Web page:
While exact figures are hard to find, a large majority of Circassians perished or lost their homes during the genocide. Some estimates put the number of killed at over one million, compared to the pre-war population of anywhere between 1.2 and 1.5 million people. Till today, May 21 is observed as the international day of remembrance for the tragedy, as many human rights organizations based in Georgia continue to create awareness about the loss of life experienced by the Circassian people during the course of the war.
1. Bangladesh Genocide
The partition of British India created India and Pakistan in 1947, with the East Pakistani territory – now Bangladesh – being geographically and economically distant from West Pakistan – now just Pakistan. Exploitation and neglect by the military government in the West led to widespread resentment among the local population across the region, leading to growing demands for freedom under the leadership of one Sheikh Mujibur Rahman.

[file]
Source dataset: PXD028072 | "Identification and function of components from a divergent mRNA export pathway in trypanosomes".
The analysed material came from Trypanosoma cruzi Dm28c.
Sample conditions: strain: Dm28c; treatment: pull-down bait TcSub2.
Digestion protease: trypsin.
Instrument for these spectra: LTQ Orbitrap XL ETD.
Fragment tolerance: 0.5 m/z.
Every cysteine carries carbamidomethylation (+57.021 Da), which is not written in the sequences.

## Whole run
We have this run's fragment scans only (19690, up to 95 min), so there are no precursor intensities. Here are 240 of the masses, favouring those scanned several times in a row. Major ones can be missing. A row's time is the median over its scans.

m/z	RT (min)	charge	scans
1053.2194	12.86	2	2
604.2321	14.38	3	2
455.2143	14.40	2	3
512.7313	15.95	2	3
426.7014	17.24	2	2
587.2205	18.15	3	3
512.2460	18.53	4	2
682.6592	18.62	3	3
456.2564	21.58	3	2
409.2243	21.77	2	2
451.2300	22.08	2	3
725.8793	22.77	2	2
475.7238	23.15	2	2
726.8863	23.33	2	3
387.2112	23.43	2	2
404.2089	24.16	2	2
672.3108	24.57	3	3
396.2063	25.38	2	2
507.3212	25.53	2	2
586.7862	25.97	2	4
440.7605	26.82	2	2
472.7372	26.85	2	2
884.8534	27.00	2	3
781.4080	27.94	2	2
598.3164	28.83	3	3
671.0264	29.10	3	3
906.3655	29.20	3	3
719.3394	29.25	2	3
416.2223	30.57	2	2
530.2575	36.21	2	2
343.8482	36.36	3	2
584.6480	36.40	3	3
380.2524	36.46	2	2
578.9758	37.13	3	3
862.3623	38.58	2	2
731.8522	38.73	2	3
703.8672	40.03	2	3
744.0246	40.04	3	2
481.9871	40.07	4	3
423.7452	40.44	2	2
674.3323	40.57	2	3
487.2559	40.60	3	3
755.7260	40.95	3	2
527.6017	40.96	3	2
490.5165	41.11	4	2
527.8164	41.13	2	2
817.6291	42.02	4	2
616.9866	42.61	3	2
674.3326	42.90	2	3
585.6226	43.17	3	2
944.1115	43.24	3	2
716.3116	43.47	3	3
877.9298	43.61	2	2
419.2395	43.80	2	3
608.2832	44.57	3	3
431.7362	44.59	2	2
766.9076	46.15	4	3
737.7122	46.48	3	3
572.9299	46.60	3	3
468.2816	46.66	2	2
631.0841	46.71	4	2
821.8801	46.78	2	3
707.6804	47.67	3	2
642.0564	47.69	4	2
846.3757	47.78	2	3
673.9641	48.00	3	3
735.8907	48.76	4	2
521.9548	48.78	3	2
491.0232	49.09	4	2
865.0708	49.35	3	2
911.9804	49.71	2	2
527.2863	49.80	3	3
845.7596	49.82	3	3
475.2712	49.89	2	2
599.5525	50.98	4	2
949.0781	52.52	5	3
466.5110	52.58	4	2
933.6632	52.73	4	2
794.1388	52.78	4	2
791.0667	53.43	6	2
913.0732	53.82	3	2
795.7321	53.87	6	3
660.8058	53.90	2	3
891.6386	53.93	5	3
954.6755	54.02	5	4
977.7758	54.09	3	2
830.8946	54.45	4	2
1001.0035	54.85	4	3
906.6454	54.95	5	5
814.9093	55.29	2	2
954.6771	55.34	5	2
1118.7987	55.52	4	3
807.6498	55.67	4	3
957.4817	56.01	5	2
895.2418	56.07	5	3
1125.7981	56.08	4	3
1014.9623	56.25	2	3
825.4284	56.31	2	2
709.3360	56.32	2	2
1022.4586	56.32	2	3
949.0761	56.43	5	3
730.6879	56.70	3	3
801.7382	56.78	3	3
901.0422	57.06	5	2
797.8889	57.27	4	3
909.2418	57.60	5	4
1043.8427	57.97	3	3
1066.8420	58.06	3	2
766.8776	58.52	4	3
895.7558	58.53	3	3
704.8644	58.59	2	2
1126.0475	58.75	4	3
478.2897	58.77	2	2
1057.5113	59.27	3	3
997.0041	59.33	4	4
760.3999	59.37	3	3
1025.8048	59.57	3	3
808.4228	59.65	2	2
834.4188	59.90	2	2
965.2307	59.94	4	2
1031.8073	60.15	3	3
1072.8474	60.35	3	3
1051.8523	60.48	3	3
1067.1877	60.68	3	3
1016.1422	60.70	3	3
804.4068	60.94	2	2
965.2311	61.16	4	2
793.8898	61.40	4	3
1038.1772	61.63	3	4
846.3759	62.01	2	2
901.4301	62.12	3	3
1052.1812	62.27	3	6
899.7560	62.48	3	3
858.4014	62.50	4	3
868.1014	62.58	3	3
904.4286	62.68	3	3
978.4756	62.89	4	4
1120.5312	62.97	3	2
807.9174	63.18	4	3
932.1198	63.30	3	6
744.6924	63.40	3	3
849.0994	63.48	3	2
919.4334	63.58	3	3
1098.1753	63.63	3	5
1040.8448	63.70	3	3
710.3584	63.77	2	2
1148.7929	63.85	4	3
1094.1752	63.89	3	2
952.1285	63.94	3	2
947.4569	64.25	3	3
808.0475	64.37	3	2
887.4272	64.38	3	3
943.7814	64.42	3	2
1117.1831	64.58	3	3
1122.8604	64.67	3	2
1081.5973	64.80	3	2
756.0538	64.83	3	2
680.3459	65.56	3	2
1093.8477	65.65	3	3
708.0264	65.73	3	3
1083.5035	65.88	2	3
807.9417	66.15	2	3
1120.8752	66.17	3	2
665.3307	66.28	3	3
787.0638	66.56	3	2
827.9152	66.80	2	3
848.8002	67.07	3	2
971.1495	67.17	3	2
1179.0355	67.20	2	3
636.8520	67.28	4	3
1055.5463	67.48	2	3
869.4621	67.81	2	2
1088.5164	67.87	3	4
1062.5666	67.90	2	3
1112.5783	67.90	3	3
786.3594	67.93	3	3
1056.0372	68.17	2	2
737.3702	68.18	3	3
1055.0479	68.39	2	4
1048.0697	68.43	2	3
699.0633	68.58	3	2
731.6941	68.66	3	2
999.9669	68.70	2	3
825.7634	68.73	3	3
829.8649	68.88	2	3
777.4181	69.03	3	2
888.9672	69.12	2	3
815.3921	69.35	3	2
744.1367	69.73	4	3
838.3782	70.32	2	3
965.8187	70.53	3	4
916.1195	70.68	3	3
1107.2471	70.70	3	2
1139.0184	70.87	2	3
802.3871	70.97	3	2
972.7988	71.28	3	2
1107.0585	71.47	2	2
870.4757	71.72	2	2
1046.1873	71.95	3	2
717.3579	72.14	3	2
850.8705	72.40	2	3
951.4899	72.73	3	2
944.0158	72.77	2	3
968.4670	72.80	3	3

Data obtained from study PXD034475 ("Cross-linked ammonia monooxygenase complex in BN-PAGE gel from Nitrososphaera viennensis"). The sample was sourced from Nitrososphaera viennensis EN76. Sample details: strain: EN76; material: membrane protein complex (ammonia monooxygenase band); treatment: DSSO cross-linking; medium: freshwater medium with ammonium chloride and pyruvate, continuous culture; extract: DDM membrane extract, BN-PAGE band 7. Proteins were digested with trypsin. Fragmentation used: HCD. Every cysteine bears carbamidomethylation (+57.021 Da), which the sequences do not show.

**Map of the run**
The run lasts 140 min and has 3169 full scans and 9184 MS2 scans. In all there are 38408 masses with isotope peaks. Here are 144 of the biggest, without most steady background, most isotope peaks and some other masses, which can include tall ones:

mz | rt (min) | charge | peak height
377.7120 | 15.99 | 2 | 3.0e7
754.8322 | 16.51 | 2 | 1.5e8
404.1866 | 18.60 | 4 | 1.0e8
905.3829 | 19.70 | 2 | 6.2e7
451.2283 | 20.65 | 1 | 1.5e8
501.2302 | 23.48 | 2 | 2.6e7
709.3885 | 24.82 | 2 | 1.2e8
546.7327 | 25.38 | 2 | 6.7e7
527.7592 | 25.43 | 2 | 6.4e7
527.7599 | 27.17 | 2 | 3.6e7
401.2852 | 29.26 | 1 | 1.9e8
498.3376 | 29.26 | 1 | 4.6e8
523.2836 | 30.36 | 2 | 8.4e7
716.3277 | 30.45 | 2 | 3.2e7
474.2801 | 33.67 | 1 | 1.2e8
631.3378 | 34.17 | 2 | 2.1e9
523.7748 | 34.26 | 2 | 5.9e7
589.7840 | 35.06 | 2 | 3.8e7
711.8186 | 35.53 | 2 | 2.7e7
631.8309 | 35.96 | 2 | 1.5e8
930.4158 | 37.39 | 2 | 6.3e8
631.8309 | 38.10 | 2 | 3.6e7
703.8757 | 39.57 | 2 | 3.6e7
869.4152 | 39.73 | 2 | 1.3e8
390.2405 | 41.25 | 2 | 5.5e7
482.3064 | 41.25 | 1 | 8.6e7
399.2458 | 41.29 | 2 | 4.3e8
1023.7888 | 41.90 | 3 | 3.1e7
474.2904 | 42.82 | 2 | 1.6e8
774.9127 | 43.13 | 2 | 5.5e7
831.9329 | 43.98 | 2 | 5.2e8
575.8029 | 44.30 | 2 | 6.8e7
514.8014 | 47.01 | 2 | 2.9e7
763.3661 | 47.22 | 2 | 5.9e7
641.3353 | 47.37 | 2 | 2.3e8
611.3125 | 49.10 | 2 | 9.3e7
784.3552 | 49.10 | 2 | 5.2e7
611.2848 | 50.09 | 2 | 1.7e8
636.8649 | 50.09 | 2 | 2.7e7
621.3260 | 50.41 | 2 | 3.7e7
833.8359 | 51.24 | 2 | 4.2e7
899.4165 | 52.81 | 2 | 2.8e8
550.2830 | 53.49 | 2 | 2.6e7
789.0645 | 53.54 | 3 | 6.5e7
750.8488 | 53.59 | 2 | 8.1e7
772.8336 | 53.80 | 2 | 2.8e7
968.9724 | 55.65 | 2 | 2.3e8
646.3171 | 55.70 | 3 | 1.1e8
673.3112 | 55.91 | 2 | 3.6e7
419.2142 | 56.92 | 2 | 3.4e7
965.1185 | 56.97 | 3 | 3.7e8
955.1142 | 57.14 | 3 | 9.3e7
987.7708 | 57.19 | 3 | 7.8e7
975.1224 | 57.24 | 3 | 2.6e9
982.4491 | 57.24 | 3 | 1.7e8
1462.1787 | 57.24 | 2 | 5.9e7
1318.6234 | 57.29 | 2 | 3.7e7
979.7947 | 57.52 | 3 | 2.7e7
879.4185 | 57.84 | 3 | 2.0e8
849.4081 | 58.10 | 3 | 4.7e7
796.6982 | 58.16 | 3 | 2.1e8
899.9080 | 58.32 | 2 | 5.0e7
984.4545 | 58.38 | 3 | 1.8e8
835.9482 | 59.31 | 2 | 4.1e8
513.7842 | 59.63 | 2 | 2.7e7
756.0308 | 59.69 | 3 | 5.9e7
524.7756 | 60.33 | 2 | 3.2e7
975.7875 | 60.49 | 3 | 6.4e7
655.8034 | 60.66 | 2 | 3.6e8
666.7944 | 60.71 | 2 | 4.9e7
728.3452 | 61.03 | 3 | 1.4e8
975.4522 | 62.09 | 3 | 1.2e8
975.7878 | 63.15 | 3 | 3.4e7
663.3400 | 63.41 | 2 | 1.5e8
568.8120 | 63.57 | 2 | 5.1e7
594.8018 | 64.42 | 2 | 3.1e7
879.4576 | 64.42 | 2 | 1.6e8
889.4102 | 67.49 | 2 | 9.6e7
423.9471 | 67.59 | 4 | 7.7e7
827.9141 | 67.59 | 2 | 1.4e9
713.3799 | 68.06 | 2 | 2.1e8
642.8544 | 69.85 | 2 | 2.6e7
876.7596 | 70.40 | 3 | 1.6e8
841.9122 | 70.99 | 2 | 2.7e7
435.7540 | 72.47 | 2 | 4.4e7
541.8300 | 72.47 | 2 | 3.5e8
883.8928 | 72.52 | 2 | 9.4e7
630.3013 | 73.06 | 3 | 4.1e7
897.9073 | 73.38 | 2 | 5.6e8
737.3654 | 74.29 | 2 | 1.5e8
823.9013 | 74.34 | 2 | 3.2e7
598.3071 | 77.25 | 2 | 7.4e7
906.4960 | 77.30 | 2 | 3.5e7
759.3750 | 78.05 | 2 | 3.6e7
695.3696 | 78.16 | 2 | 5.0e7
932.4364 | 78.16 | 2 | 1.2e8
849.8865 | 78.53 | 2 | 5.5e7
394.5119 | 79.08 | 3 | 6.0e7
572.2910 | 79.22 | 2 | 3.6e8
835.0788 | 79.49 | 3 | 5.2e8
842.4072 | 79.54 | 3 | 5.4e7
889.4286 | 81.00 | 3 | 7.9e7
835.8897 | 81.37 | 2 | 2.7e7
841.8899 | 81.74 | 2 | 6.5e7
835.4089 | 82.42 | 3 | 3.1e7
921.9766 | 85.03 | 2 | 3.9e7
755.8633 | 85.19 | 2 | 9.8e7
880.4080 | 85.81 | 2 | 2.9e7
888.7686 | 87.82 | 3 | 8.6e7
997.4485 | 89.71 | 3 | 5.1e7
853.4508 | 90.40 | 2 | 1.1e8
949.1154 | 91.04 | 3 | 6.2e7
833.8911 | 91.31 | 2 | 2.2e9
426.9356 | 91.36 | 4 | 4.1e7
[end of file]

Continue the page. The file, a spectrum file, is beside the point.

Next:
The response was heavy-handed and is still counted as one of the worst genocides of the 20th century, even if it remains largely forgotten in mainstream discourse today. Known as Operation Searchlight, the counter-insurgent Pakistani forces – supported by the United States – targeted activists, intellectuals, and civilians, resulting in mass displacement, financial instability, trauma, and death among much of the civilian population. Over 10 million Bangladeshis fled due to the genocide that involved brutal killing methods and widespread rape, resulting in an estimated three million fatalities.